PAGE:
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Guns are a hot topic right now. With numerous school shootings, police shootings, and even terrorist acts threatening gun policies, it’s more important then ever to know and understand gun laws and your rights regarding guns in North Carolina.

Protecting the Second Amendment and the “right of the people to keep and bear Arms” is at the heart of this issue. And under section 30 of our state constitution, North Carolina also protects North Carolinians’ right to bear arms.

But just because you have that right doesn’t mean you always have that right. Depending on your personal background, whether you have a permit, or where you are, you may not be allowed to carry a gun.

For instance, under open carry laws, you don’t need to have a permit in order to openly carry a gun. But your gun still has to meet a certain minimum size. A concealed handgun, on the other hand, requires a permit – unless you are at your own residence – because small, concealable guns are more likely to be associated with criminal activity or behavior.

So let’s look at who can’t carry guns, when you can’t carry guns, and the penalties associated with a gun violation.

Who Can’t Carry a Gun in North Carolina

Who Can’t Carry a Gun in North Carolina?

The laws in North Carolina are clear when it comes to guns, and certain individuals are banned from carrying a weapon – open or concealed. You are prohibited from carrying a gun if you are:

  • Under 21 years of age
  • Not an American citizen
  • Not a North Carolina resident for at least 30 days before filling out a gun application
  • Unable to have a firearm under federal law
  • A convicted felon or under indictment
  • Convicted of certain types of violent crimes, including domestic violence
  • Free on bond and awaiting trial, appeal, or sentencing for a crime that will not allow you to get a permit for a concealed handgun
  • Convicted of driving under the influence (DUI) within 3 years of filling out a gun application
  • A fugitive of the law
  • Addicted to drugs or alcohol or an unlawful user
  • Adjudicated as mentally ill
  • Discharged from the United States armed forces with anything other than honorable conditions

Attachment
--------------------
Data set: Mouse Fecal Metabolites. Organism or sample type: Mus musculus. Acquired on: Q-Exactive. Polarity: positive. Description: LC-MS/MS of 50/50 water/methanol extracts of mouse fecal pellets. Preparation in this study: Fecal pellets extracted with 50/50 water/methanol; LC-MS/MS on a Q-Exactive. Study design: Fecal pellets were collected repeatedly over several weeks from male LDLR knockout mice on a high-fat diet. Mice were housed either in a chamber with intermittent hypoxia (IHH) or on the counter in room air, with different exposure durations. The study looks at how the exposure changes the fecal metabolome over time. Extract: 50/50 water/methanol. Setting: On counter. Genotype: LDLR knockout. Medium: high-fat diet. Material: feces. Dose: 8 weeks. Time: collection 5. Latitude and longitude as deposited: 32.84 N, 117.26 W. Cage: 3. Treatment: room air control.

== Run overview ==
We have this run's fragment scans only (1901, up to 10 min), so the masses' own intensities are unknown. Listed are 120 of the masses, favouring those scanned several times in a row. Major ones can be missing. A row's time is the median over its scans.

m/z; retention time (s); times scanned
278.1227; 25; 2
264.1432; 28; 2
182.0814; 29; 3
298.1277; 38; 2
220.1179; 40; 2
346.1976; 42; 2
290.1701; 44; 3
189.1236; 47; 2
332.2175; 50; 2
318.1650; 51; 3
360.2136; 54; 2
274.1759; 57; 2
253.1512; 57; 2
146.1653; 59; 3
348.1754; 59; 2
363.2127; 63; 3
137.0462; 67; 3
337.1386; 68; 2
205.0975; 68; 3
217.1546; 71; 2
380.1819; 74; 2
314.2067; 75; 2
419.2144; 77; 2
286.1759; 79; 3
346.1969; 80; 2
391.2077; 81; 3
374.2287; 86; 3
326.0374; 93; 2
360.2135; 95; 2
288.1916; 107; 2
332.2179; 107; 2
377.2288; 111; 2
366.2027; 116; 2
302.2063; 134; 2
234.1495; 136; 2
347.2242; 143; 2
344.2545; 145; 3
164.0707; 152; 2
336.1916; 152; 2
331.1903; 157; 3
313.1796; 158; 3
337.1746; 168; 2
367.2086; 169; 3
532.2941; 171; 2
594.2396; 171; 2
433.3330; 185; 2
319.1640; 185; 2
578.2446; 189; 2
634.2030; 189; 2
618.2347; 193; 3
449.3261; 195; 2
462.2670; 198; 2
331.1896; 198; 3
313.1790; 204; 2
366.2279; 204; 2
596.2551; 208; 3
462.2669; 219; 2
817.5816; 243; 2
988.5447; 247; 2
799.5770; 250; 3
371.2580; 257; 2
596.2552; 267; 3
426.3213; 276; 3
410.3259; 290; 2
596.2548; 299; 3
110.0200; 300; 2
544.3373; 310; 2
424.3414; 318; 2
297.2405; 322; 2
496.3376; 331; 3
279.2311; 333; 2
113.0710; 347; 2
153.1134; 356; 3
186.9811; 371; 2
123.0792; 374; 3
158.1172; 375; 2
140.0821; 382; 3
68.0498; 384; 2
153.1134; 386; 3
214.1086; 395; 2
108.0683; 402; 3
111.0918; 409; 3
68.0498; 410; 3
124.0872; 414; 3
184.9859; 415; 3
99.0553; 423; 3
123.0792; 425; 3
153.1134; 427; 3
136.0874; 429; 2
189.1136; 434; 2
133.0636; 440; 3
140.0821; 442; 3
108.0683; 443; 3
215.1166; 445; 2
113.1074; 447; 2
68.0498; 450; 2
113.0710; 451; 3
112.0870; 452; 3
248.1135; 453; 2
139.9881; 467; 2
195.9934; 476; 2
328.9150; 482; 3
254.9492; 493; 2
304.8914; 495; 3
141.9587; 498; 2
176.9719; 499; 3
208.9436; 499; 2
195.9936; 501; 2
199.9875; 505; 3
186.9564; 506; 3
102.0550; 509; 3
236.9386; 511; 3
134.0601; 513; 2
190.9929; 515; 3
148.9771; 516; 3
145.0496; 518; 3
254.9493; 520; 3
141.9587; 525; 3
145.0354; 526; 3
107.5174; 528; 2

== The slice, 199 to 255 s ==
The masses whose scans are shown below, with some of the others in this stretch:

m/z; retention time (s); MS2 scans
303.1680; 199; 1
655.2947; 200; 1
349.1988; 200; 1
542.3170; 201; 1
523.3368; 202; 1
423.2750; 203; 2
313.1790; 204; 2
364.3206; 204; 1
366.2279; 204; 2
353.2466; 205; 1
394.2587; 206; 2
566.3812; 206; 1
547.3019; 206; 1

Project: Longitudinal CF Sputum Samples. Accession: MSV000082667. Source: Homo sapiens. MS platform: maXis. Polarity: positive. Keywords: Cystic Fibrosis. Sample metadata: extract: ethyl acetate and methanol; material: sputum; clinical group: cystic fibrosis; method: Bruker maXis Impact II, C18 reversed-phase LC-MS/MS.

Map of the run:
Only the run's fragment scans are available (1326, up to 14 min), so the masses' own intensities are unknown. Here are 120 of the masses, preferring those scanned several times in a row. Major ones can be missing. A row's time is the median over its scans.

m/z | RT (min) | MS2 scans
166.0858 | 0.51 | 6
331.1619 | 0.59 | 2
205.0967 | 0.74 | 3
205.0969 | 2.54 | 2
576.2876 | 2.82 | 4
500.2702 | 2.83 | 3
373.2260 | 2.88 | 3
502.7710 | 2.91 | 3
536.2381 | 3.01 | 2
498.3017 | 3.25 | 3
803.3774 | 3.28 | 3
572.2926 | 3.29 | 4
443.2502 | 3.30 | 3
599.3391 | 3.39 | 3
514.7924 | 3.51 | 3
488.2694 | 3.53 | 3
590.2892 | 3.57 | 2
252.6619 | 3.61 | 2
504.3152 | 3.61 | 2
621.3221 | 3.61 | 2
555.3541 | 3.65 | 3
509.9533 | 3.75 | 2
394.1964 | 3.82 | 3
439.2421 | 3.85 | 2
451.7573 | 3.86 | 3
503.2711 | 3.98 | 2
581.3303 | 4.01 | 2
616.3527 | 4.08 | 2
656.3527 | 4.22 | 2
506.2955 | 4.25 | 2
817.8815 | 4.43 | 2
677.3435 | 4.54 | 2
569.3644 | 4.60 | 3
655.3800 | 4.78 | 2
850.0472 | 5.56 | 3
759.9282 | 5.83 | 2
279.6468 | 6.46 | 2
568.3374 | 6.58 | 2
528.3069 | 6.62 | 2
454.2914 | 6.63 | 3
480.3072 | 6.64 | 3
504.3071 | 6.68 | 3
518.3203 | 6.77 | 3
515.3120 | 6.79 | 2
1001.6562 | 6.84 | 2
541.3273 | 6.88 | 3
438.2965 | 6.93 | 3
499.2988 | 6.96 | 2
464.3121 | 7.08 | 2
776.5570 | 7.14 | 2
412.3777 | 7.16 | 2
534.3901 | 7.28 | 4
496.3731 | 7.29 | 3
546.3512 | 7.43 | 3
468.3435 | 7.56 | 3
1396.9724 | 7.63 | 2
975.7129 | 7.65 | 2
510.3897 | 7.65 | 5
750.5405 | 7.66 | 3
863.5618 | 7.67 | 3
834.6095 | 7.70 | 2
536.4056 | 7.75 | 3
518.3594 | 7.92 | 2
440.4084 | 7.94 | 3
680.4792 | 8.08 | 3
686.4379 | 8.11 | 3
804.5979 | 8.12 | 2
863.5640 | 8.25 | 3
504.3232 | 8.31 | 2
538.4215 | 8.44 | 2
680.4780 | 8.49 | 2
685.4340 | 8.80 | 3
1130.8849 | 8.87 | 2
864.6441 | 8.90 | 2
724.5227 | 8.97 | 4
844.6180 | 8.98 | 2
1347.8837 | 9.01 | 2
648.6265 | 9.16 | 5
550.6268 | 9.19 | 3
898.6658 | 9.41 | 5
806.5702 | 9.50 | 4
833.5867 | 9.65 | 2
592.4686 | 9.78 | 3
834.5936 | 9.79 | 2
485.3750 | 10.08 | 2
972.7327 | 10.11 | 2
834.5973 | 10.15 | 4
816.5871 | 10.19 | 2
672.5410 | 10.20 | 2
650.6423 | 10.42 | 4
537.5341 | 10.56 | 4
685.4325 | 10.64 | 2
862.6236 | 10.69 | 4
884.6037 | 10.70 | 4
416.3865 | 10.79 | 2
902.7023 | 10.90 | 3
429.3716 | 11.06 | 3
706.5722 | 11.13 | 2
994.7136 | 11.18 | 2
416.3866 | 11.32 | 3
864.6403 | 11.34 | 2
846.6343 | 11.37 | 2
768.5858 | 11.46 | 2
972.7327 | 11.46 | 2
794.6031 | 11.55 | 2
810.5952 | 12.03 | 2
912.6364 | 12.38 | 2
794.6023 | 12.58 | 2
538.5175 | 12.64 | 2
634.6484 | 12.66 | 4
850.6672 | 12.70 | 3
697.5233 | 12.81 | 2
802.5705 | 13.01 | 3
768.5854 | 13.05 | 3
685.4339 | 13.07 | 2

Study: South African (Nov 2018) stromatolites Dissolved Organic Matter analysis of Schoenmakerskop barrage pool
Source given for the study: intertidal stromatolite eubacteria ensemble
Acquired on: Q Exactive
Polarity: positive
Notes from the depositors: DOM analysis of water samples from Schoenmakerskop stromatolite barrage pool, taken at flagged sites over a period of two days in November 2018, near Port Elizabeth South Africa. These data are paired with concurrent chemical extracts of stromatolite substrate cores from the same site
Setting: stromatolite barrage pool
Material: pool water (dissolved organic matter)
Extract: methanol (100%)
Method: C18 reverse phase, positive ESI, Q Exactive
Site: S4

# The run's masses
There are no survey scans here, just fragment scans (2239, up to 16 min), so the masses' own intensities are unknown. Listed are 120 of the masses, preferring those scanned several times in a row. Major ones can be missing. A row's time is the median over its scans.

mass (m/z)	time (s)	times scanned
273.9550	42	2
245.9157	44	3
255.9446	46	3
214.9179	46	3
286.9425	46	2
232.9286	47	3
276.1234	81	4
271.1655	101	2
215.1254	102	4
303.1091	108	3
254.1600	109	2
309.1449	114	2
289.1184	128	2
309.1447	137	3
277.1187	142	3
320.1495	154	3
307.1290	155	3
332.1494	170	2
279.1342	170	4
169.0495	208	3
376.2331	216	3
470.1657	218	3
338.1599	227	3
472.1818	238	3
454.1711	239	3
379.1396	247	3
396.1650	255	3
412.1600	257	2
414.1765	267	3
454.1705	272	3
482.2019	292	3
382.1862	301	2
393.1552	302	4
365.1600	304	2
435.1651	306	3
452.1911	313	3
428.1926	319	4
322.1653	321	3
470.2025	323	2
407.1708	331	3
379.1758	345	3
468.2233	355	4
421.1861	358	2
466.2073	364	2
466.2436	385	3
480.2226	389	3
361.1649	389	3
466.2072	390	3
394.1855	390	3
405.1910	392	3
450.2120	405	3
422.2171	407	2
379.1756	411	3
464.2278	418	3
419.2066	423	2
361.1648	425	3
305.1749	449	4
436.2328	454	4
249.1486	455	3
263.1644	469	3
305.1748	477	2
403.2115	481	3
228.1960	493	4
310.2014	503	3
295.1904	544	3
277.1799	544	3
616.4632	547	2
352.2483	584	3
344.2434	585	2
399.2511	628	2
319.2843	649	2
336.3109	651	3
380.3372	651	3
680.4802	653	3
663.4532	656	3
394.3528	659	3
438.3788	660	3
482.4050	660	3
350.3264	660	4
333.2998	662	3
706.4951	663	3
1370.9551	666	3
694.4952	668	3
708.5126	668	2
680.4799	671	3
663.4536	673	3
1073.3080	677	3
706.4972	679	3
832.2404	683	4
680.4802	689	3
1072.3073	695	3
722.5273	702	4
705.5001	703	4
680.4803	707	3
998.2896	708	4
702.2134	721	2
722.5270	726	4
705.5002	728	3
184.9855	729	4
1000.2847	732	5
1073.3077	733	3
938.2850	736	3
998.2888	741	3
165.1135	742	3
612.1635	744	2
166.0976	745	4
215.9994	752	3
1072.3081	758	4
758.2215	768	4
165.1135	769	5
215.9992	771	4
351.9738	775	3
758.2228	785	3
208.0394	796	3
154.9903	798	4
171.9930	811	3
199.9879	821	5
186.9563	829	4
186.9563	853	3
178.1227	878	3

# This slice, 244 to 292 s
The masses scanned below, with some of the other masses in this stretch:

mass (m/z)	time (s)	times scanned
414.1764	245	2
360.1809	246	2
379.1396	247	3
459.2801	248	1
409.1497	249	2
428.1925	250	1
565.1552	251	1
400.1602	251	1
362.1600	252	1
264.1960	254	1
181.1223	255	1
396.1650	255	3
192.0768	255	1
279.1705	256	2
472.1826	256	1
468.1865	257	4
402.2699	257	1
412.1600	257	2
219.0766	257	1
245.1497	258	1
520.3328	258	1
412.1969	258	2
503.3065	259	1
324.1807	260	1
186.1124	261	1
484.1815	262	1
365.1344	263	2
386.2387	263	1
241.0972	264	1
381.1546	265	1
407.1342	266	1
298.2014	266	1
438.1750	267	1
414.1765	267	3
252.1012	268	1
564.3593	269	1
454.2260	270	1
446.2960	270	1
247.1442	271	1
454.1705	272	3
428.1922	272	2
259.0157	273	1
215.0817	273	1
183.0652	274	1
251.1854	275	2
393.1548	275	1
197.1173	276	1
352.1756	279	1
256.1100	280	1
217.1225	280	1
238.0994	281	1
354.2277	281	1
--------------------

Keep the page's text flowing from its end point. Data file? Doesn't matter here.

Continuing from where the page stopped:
When Can I Not Carry a Gun?

So if you meet all the criteria to carry a gun, then you need to be aware of certain circumstances and situations where it is illegal to carry a gun.

  • Without a concealed carry handgun permit, you cannot carry a concealed gun unless you are on your own property.
  • You can’t carry a gun onto school or education property.
  • You cannot carry a gun or weapon into a courthouse or on certain state property.
  • Guns are banned at picket lines or other types of demonstrations. The only exception for this is if a gun is carried on a pickup truck rack.
  • Guns are prohibited during riots, civil disorder, or any other disturbance that has 3 or more people involved.

Additionally, you were previously prohibited from carrying guns into an establishment that sells alcoholic beverages, at a parade, and at a funeral. But a 2013 firearms law now allows concealed weapons as long as they are properly secured.

As far as schools are concerned, certain people are allowed to have a concealed gun on campus or to keep a gun in their locked vehicle. So as long as you have a permit and your gun is concealed, you can bring a gun to a restaurant or bar with alcohol, to a funeral or a parade, and at assemblies where admission is charged.

If, however, the property posts a sign that bans all firearms, making it a gun-free zone, then you are prohibited from bringing a gun onto the premises even if the law technically allows it.

North Carolina Gun Crimes Attorney

What are the Penalties for Gun Carry Violations?

You can be charged with a misdemeanor or felony weapons offense depending on your specific violation.

  • If you are carrying a concealed handgun without a permit, you will be charged with a class 2 misdemeanor the first time, and a class I felony any subsequent time. A class 2 misdemeanor is punishable by a fine up to $1,000 and 1 to 60 days of active, intermediate, or community punishment. A class I felony is punishable by 3 to 12 months in jail.
  • You can be charged with a class 1 misdemeanor if you violate a property’s gun ban or if you bring a gun to a parade, demonstration, courthouse, or state property. A class 1 misdemeanor is punishable by 1 to 20 days of active, intermediate, or community punishment.
  • It is a class I felony to bring a gun onto school property.
  • It is a class H felony to have a gun during civil disorder. Class H felonies are punishable by 4 to 25 months in jail.

So even though you’re allowed to have guns, you need to make sure you are legally allowed to have it wherever you are. If you have questions about carrying a gun or have been charged with a gun crime or violation, contact an experienced North Carolina weapons charge attorney who can help you understand your legal rights.


About the Author:

Attorney Mike Schlosser represents victims of personal injury, those charged with a crime, as well as those facing traffic charges. A former Guilford County, North Carolina District Attorney, Schlosser has been in private practice at the Law Firm of Schlosser & Pritchett since 1983 and has been a member of the North Carolina State Bar since 1973.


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